$72 chicken? FairPrice says viral price is right, Singapore News

SINGAPORE — A bag of Malaysian chicken sold for $72.27 by NTUC FairPrice has raised eyebrows from some shoppers and netizens here, prompting a clarification from the supermarket chain that has led to further disbelief.

A day before Malaysia’s chicken ban came into effect on Wednesday June 1, a photo of the bag of “SB Whole Chicken” bearing the FairPrice label began circulating online.

Packed May 31, what appeared to be a bird came in at 3.212kg and was on sale for $22.50 per kg, compared to the standard of around $4-5 per kg.

“Is it a turkey? asked one user in a thread on the Hardwarezone online forum. Others speculated it was a hoax, believing the photo had been doctored to stir controversy amid chicken shortages, or a scale error, which the supermarket had been blamed for. criticized in February.

But on Thursday evening, FairPrice posted a message on Facebook explaining that the package was in fact correctly labeled.

It did, however, contain “chickens” in the plural – with two whole chickens from premium butchery Swiss Butchery. Swiss Butchery operates a counter in one of FairPrice’s supermarkets.

“The product label image depicts an organic kampung chicken sold at one of our franchise counters operated by Swiss Butchery. This product is priced at $22.50/kg (based on the packaging date of the product). label on May 31, 2022), and the product label also showed product weight of over 3kg when 2 whole birds were packed together, weighed and priced under the same label,” FairPrice said in the post. .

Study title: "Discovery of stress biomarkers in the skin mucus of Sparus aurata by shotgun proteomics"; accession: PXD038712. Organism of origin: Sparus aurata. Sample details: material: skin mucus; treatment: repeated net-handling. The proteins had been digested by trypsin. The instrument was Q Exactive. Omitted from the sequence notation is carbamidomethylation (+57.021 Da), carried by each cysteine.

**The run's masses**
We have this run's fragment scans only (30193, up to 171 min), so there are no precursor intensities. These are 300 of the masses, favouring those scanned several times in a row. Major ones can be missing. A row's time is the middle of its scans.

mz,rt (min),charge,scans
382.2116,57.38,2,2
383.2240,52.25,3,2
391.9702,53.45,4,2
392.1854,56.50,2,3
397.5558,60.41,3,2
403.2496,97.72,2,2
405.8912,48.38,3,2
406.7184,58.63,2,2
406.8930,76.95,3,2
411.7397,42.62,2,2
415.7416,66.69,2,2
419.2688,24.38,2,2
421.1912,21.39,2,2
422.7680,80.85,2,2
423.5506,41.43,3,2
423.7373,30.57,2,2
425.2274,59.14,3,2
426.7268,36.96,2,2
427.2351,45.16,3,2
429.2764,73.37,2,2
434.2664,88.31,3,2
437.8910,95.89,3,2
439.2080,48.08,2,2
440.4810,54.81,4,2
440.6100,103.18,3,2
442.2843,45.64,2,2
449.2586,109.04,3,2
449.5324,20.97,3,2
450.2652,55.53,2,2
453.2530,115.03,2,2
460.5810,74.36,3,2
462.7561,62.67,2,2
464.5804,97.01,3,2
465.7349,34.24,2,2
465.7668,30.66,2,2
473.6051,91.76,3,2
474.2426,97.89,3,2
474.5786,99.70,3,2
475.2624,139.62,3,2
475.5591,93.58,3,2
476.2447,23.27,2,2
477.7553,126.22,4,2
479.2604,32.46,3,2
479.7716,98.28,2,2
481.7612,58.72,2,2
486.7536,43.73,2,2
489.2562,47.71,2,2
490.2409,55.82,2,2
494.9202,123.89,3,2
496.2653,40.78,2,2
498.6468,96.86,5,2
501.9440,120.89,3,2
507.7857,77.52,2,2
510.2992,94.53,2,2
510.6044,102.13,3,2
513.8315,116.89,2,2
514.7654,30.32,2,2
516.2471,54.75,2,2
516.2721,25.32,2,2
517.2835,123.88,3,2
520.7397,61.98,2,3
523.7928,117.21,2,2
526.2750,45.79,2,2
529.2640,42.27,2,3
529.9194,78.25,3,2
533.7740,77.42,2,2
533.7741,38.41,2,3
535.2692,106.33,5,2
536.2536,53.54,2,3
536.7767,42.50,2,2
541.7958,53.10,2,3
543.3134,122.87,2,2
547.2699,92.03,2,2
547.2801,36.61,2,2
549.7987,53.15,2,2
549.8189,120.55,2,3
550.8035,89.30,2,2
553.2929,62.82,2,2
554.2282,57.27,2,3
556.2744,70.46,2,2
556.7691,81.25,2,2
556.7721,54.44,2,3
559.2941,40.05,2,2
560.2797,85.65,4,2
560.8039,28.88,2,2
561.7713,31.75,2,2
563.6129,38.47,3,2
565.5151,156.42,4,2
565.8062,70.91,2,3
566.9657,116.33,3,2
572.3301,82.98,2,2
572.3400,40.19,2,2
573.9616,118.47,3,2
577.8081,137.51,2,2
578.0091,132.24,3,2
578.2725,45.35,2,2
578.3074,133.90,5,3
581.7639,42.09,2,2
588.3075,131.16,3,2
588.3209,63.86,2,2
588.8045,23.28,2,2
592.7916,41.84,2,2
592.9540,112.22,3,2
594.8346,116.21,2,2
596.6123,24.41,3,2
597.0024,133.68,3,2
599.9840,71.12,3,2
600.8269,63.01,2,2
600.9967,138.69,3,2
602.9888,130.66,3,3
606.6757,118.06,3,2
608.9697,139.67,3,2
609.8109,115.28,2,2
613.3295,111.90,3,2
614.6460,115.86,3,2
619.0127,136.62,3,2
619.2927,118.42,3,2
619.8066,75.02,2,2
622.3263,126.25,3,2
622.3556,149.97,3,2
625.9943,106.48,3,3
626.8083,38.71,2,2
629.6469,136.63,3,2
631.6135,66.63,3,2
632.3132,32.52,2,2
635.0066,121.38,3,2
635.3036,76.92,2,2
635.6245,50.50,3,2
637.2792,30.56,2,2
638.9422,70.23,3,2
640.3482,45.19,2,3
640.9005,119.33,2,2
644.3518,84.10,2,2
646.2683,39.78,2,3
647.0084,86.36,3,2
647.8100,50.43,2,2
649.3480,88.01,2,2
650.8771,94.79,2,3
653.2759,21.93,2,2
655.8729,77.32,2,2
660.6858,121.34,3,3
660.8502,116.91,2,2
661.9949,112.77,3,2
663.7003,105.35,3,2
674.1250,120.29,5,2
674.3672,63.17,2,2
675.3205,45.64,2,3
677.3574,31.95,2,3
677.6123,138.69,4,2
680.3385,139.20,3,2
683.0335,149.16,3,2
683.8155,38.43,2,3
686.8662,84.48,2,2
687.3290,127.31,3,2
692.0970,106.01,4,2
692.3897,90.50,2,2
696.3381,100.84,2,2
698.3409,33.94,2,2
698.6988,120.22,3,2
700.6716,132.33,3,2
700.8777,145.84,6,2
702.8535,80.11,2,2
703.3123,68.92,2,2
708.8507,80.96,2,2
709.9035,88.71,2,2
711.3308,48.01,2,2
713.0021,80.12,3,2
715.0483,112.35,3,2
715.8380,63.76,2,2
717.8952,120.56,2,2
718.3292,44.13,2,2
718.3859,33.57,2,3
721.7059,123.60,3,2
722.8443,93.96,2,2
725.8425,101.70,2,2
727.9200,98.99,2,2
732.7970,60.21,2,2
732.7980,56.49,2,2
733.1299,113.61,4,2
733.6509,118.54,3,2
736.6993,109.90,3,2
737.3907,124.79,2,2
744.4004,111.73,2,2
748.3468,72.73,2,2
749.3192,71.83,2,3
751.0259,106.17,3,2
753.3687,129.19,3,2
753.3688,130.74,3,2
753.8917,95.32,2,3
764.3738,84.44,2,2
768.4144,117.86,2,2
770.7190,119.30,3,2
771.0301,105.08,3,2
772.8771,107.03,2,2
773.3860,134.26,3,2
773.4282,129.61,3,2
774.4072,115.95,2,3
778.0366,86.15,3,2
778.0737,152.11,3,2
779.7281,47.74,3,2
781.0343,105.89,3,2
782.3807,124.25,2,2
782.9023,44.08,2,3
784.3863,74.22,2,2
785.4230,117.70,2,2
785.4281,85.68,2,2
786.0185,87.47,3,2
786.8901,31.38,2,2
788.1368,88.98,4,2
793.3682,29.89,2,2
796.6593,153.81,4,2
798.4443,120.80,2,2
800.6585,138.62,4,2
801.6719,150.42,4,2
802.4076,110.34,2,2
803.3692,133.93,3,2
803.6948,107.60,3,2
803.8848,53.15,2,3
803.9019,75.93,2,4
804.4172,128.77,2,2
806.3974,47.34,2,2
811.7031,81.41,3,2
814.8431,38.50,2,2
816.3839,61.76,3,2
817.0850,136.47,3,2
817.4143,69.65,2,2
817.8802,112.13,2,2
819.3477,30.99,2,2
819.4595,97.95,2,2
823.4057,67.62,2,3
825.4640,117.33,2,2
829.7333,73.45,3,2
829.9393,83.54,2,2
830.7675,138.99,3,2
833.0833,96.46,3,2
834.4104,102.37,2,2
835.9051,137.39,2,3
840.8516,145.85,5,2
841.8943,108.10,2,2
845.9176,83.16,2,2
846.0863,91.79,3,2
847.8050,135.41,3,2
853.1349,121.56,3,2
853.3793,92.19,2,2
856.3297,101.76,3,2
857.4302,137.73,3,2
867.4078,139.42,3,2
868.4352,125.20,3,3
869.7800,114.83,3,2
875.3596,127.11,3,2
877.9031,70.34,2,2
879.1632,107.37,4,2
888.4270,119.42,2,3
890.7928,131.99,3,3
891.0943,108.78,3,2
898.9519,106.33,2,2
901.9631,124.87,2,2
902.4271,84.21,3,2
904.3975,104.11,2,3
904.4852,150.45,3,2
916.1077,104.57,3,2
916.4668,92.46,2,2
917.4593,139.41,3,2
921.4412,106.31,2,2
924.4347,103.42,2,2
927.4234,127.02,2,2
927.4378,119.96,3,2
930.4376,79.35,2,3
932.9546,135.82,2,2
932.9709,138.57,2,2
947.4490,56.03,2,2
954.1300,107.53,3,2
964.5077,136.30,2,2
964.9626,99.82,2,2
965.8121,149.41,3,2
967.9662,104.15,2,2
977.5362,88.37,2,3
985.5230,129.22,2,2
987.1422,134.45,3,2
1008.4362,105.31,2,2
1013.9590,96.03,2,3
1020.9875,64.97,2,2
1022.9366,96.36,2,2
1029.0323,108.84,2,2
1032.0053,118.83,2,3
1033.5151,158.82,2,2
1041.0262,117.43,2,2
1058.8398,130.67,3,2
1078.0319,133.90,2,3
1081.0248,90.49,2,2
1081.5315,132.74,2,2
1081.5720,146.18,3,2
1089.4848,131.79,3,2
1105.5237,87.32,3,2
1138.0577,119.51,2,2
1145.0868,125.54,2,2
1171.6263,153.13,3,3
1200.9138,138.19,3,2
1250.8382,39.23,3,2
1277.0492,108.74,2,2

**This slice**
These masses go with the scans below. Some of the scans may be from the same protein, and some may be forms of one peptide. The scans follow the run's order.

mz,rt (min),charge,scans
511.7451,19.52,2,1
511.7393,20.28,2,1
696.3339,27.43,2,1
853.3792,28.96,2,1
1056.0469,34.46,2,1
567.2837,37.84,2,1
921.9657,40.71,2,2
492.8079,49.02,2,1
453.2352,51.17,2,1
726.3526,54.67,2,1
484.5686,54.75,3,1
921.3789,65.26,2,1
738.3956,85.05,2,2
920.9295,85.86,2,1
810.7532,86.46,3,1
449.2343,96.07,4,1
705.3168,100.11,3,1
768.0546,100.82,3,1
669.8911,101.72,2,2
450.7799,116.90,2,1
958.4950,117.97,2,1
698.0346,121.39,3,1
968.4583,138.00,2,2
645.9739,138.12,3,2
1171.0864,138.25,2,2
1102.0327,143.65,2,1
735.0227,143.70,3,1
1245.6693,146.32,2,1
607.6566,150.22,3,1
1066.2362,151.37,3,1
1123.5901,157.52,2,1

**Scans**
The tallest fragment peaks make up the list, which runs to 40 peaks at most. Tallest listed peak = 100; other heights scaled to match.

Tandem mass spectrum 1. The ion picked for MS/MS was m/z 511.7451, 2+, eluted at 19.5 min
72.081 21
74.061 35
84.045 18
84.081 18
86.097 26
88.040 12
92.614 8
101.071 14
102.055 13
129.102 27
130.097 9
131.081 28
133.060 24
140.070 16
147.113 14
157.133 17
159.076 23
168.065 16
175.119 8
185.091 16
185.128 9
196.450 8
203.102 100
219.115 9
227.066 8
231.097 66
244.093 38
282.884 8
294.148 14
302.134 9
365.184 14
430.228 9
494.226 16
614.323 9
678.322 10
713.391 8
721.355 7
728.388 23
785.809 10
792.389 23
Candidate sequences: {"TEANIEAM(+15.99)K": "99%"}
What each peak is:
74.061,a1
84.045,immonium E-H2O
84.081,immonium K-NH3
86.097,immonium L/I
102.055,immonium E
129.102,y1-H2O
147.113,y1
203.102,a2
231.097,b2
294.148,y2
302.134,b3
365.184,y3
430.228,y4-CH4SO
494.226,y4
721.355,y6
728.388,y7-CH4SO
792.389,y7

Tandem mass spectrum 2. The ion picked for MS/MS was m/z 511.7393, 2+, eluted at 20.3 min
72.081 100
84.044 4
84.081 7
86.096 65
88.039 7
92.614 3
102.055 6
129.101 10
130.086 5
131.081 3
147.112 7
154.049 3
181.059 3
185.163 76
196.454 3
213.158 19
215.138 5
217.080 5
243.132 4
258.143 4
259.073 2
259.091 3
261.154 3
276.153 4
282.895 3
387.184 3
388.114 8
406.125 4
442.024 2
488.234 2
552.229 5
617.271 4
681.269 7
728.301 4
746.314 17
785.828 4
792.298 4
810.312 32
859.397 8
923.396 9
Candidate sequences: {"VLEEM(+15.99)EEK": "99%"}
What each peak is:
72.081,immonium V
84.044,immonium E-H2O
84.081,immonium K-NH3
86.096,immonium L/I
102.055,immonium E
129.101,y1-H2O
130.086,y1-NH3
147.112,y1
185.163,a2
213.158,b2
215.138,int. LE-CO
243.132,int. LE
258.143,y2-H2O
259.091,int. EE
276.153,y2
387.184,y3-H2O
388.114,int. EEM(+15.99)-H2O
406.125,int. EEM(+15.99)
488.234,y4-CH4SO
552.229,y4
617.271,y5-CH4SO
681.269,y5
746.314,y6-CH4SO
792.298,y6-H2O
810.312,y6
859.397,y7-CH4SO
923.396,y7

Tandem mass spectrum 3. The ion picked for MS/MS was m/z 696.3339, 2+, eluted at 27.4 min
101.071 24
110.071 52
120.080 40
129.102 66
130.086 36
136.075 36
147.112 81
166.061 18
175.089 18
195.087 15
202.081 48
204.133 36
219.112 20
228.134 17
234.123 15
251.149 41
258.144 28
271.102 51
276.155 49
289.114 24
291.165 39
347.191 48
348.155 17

“We hope this helps clear up any possible misunderstandings this image may have caused.”

But within hours of the post going live, rather than fixing the issue, it raised more questions.

https://www.facebook.com/thatsmyfairprice/posts/10159205825556409

As of 10:20 p.m., four hours after it was posted, it had garnered more than 1,300 likes and had been shared 492 times, far higher engagement than typical FairPrice posts.

Disgruntled netizens wanted to know why the chicken was retailing at such a high price.

“There is no misunderstanding here. We are just appalled at the $22.50/kg price of organic kampung chicken sold at NTUC Fairprice,” Facebook user Angela Lau wrote in a comment to the post. .

“Is $22.5/kg for chicken kampung okay? I know chicken kampung should be more exp (expensive) but $22.5/kg is like madness,” commented Audrey Chen.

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But there were others, like internet user Averil Chan, who were more sympathetic. She wrote, “Why do you (NTUC Fairprice) owe the public an explanation? Those who want to buy will just buy loh. Those who can’t ignore loh.”

Organic chickens are fed only organic feed, which cannot contain animal by-products, antibiotics, or genetically modified grains, or be grown using persistent pesticides or chemical fertilizers.

Additionally, kampung chickens are allowed to run free, not confined to cages.

The Straits Times asked FairPrice what the price of the same chicken was before Malaysia’s export ban, which came into force on Thursday and caused chicken prices to rise here.

This article was first published in The Straits Times. Permission required for reproduction.

Richard L. Militello